What did the project entail?

These were vacant properties that the city had acquired. They had builders involved and put out for contract 11 brand-new homes. There were income restrictions and the city offered down payment assistance, up to $14,999 for owner-occupants. It really made this an affordable option. All 11 homes sold quickly.

Given that the houses cost only $83,000 to $87,000, do they look like much?

They had front porches, like a bungalow but more modern. They were three-bedroom/two bath and four bedroom/two bath. Both models had a one-car garage and ranged from about 1,300 to a little over 1,400 square feet. Inside, they were really nice, with wood cabinets and tile and laminate floors. They were energy star certified so that will help with utility bills.

Who were the buyers?

Some had grown up in Sulphur Springs and moved out, and when this project came about they decided to move back. I had first-time buyers like one who had rented for 30 years. This opportunity came up and with down payment assistance and other assistance, her payments were very low. Most of the payments were under $800 a month (including taxes and insurance) when you know rent is just going up and up and up.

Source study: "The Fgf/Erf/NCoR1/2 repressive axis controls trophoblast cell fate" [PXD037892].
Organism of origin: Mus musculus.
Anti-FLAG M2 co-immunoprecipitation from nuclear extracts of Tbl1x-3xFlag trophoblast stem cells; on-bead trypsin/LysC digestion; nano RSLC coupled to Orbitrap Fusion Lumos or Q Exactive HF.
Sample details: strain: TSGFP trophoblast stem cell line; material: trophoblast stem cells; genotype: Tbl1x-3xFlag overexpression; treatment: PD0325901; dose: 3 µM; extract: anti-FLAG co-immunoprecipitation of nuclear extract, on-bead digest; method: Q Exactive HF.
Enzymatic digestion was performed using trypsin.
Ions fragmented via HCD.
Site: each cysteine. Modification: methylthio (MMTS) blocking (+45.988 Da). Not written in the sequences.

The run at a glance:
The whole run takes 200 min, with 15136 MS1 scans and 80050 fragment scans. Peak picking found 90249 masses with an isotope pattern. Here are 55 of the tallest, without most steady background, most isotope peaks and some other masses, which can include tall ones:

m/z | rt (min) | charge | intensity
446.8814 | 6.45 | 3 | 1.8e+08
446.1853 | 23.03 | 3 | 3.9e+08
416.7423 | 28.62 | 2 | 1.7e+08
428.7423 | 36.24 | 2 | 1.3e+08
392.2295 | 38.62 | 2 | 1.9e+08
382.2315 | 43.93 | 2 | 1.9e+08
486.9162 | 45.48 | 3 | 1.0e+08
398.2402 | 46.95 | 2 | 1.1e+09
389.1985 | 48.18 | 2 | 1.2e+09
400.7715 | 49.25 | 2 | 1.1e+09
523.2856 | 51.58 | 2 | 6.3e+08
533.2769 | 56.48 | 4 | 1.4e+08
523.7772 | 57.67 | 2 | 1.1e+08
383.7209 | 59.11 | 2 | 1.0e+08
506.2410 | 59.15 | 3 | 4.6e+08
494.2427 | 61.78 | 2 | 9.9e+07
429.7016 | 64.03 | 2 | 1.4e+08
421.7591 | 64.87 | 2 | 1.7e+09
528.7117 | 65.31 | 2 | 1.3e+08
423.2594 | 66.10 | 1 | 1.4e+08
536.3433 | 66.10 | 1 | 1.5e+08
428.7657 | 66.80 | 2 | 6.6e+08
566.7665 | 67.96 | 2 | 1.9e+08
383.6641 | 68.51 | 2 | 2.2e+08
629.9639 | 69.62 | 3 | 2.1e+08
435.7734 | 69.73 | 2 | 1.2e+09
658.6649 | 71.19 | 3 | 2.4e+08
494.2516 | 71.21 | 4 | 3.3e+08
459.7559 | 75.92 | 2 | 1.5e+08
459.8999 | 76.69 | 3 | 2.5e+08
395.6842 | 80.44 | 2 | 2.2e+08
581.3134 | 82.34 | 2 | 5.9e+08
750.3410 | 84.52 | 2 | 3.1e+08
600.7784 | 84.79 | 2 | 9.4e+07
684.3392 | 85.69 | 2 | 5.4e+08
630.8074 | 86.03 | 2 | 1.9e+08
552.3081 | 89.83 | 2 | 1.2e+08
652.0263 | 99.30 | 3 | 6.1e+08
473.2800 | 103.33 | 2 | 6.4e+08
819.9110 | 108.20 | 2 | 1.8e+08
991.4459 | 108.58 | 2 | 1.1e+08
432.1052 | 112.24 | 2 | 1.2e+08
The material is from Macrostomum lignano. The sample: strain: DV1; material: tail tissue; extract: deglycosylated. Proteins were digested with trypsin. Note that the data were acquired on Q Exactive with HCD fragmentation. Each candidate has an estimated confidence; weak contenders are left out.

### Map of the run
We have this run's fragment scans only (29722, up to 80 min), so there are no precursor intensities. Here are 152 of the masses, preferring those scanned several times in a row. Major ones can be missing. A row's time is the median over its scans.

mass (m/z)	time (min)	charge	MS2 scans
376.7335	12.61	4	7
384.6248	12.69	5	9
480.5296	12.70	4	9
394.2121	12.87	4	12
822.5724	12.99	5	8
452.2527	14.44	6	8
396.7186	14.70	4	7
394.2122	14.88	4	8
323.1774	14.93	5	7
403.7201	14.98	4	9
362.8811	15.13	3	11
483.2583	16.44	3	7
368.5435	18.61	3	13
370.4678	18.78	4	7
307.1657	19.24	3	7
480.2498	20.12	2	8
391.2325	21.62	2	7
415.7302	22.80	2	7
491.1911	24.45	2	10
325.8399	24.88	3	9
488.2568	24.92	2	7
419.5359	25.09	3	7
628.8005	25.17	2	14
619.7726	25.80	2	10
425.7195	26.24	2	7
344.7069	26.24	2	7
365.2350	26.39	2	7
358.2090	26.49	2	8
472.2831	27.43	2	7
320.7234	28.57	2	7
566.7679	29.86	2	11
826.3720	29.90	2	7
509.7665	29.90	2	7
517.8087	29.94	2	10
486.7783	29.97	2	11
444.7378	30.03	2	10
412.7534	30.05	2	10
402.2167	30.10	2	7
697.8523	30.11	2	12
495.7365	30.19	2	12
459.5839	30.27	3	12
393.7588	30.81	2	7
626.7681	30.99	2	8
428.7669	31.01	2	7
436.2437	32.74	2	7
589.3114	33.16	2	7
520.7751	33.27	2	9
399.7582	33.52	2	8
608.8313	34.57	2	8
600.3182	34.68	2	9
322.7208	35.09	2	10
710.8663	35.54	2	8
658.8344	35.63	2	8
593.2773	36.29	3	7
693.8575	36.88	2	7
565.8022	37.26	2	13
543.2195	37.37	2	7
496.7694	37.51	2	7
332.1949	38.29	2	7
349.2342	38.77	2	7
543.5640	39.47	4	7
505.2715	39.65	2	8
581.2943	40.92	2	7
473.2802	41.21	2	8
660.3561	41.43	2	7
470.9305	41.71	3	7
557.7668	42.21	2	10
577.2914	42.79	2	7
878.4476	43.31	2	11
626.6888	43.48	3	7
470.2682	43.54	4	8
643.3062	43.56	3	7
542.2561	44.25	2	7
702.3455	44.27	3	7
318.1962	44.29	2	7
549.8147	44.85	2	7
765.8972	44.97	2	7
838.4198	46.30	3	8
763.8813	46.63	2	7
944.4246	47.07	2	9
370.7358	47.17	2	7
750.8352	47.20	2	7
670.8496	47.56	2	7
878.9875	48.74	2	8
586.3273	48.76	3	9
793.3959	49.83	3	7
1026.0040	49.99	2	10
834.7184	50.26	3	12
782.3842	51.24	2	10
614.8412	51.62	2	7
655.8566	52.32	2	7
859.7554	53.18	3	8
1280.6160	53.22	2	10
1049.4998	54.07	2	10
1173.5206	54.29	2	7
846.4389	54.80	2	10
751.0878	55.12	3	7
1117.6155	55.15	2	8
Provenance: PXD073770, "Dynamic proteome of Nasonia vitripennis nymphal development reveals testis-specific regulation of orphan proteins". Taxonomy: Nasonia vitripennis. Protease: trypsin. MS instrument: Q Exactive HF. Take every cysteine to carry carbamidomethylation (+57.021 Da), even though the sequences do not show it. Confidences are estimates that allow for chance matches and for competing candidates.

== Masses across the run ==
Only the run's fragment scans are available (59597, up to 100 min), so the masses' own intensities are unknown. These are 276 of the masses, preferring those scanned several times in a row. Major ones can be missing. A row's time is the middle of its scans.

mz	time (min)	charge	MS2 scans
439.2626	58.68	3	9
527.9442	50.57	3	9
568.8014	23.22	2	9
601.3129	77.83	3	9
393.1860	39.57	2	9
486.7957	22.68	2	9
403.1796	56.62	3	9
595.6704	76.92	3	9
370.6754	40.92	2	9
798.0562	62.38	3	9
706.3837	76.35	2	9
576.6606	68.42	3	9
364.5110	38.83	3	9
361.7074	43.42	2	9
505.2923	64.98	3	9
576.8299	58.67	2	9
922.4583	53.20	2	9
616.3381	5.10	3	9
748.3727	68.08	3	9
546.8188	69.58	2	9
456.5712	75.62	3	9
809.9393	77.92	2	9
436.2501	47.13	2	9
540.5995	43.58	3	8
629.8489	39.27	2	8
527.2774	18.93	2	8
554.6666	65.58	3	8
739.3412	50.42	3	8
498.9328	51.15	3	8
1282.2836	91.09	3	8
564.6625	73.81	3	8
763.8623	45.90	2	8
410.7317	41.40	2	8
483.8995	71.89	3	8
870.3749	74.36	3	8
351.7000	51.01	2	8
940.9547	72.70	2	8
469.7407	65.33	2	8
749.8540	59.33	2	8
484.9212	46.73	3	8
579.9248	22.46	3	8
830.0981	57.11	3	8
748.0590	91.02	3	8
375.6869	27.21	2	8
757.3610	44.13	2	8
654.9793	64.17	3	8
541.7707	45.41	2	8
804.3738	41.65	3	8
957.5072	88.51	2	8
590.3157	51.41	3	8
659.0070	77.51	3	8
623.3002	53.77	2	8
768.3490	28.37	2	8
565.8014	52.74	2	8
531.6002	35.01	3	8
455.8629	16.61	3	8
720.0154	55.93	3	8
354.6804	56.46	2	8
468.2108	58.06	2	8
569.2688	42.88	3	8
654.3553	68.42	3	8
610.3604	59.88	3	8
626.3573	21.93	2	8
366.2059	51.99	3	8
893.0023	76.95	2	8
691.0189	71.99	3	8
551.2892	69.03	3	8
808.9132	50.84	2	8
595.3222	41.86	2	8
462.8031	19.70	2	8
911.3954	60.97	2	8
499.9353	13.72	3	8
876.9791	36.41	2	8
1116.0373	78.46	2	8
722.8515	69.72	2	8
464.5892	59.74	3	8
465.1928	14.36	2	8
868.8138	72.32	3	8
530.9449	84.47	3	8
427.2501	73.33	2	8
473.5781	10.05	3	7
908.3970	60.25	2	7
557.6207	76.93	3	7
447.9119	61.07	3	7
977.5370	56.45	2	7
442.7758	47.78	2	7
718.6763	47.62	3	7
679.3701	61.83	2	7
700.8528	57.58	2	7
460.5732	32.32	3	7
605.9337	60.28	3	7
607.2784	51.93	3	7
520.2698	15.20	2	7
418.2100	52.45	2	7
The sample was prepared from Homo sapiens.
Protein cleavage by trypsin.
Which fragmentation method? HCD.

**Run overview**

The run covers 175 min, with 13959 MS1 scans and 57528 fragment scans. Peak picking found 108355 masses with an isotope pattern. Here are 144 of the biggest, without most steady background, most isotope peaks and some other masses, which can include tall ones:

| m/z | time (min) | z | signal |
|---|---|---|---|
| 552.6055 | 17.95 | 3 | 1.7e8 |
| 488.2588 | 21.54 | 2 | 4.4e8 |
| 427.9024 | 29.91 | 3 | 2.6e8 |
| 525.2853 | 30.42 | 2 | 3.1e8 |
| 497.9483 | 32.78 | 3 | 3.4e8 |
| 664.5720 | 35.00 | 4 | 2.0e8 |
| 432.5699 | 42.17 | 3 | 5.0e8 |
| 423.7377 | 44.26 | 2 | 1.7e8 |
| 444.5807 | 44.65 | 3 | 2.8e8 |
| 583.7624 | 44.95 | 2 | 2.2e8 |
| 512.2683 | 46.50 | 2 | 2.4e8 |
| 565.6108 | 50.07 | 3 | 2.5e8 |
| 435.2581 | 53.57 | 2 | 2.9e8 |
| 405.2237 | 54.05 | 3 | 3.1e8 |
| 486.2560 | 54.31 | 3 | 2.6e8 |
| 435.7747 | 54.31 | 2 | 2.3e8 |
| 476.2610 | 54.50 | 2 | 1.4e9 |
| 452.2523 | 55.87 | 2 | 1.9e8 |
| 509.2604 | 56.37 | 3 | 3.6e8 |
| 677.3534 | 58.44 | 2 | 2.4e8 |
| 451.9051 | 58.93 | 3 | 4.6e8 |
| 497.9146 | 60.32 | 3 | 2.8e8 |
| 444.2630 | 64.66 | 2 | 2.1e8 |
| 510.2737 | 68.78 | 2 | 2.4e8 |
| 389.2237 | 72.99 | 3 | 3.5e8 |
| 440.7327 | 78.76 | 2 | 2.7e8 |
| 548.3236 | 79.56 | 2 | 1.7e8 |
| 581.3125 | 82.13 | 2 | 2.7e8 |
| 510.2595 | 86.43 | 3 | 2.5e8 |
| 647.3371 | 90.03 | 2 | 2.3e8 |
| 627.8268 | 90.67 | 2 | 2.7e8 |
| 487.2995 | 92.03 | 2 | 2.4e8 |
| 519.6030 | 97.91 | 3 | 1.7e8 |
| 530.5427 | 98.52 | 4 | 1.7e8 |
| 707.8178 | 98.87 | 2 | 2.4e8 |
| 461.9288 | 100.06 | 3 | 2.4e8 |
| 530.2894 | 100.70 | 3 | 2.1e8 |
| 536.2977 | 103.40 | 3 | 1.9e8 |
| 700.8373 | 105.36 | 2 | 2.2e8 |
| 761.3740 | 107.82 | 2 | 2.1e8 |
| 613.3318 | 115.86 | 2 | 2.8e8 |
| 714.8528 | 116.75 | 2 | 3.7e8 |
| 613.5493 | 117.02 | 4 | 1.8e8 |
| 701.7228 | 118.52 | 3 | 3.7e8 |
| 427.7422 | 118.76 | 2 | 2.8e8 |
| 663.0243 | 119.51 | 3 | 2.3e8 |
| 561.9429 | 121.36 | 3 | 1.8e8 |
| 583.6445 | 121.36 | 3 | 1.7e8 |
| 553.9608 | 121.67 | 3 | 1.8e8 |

Has the project had any impact so far?

I know the goal was, let's put a new home here, get somebody taking care of it and hopefully that excitement will spread to neighbors. The homes are within a few blocks (of each other), the city tried to focus them around the school and library and resource center. (Sulphur Springs) had a higher crime rate but I know the city has put in more police officers, more code enforcement officers, installed street lights, so it is working to make it better.

What are the hottest real estate markets in Hillsborough County right now?

The areas close to downtown (Tampa) with all the excitement of development that has the potential for happening. Seminole Heights is definitely a hot area and will continue to stay that way. But really, the market in general in Hillsborough is just going up.

Contact Susan Taylor Martin at or (727) 893-8642. Follow @susanskate.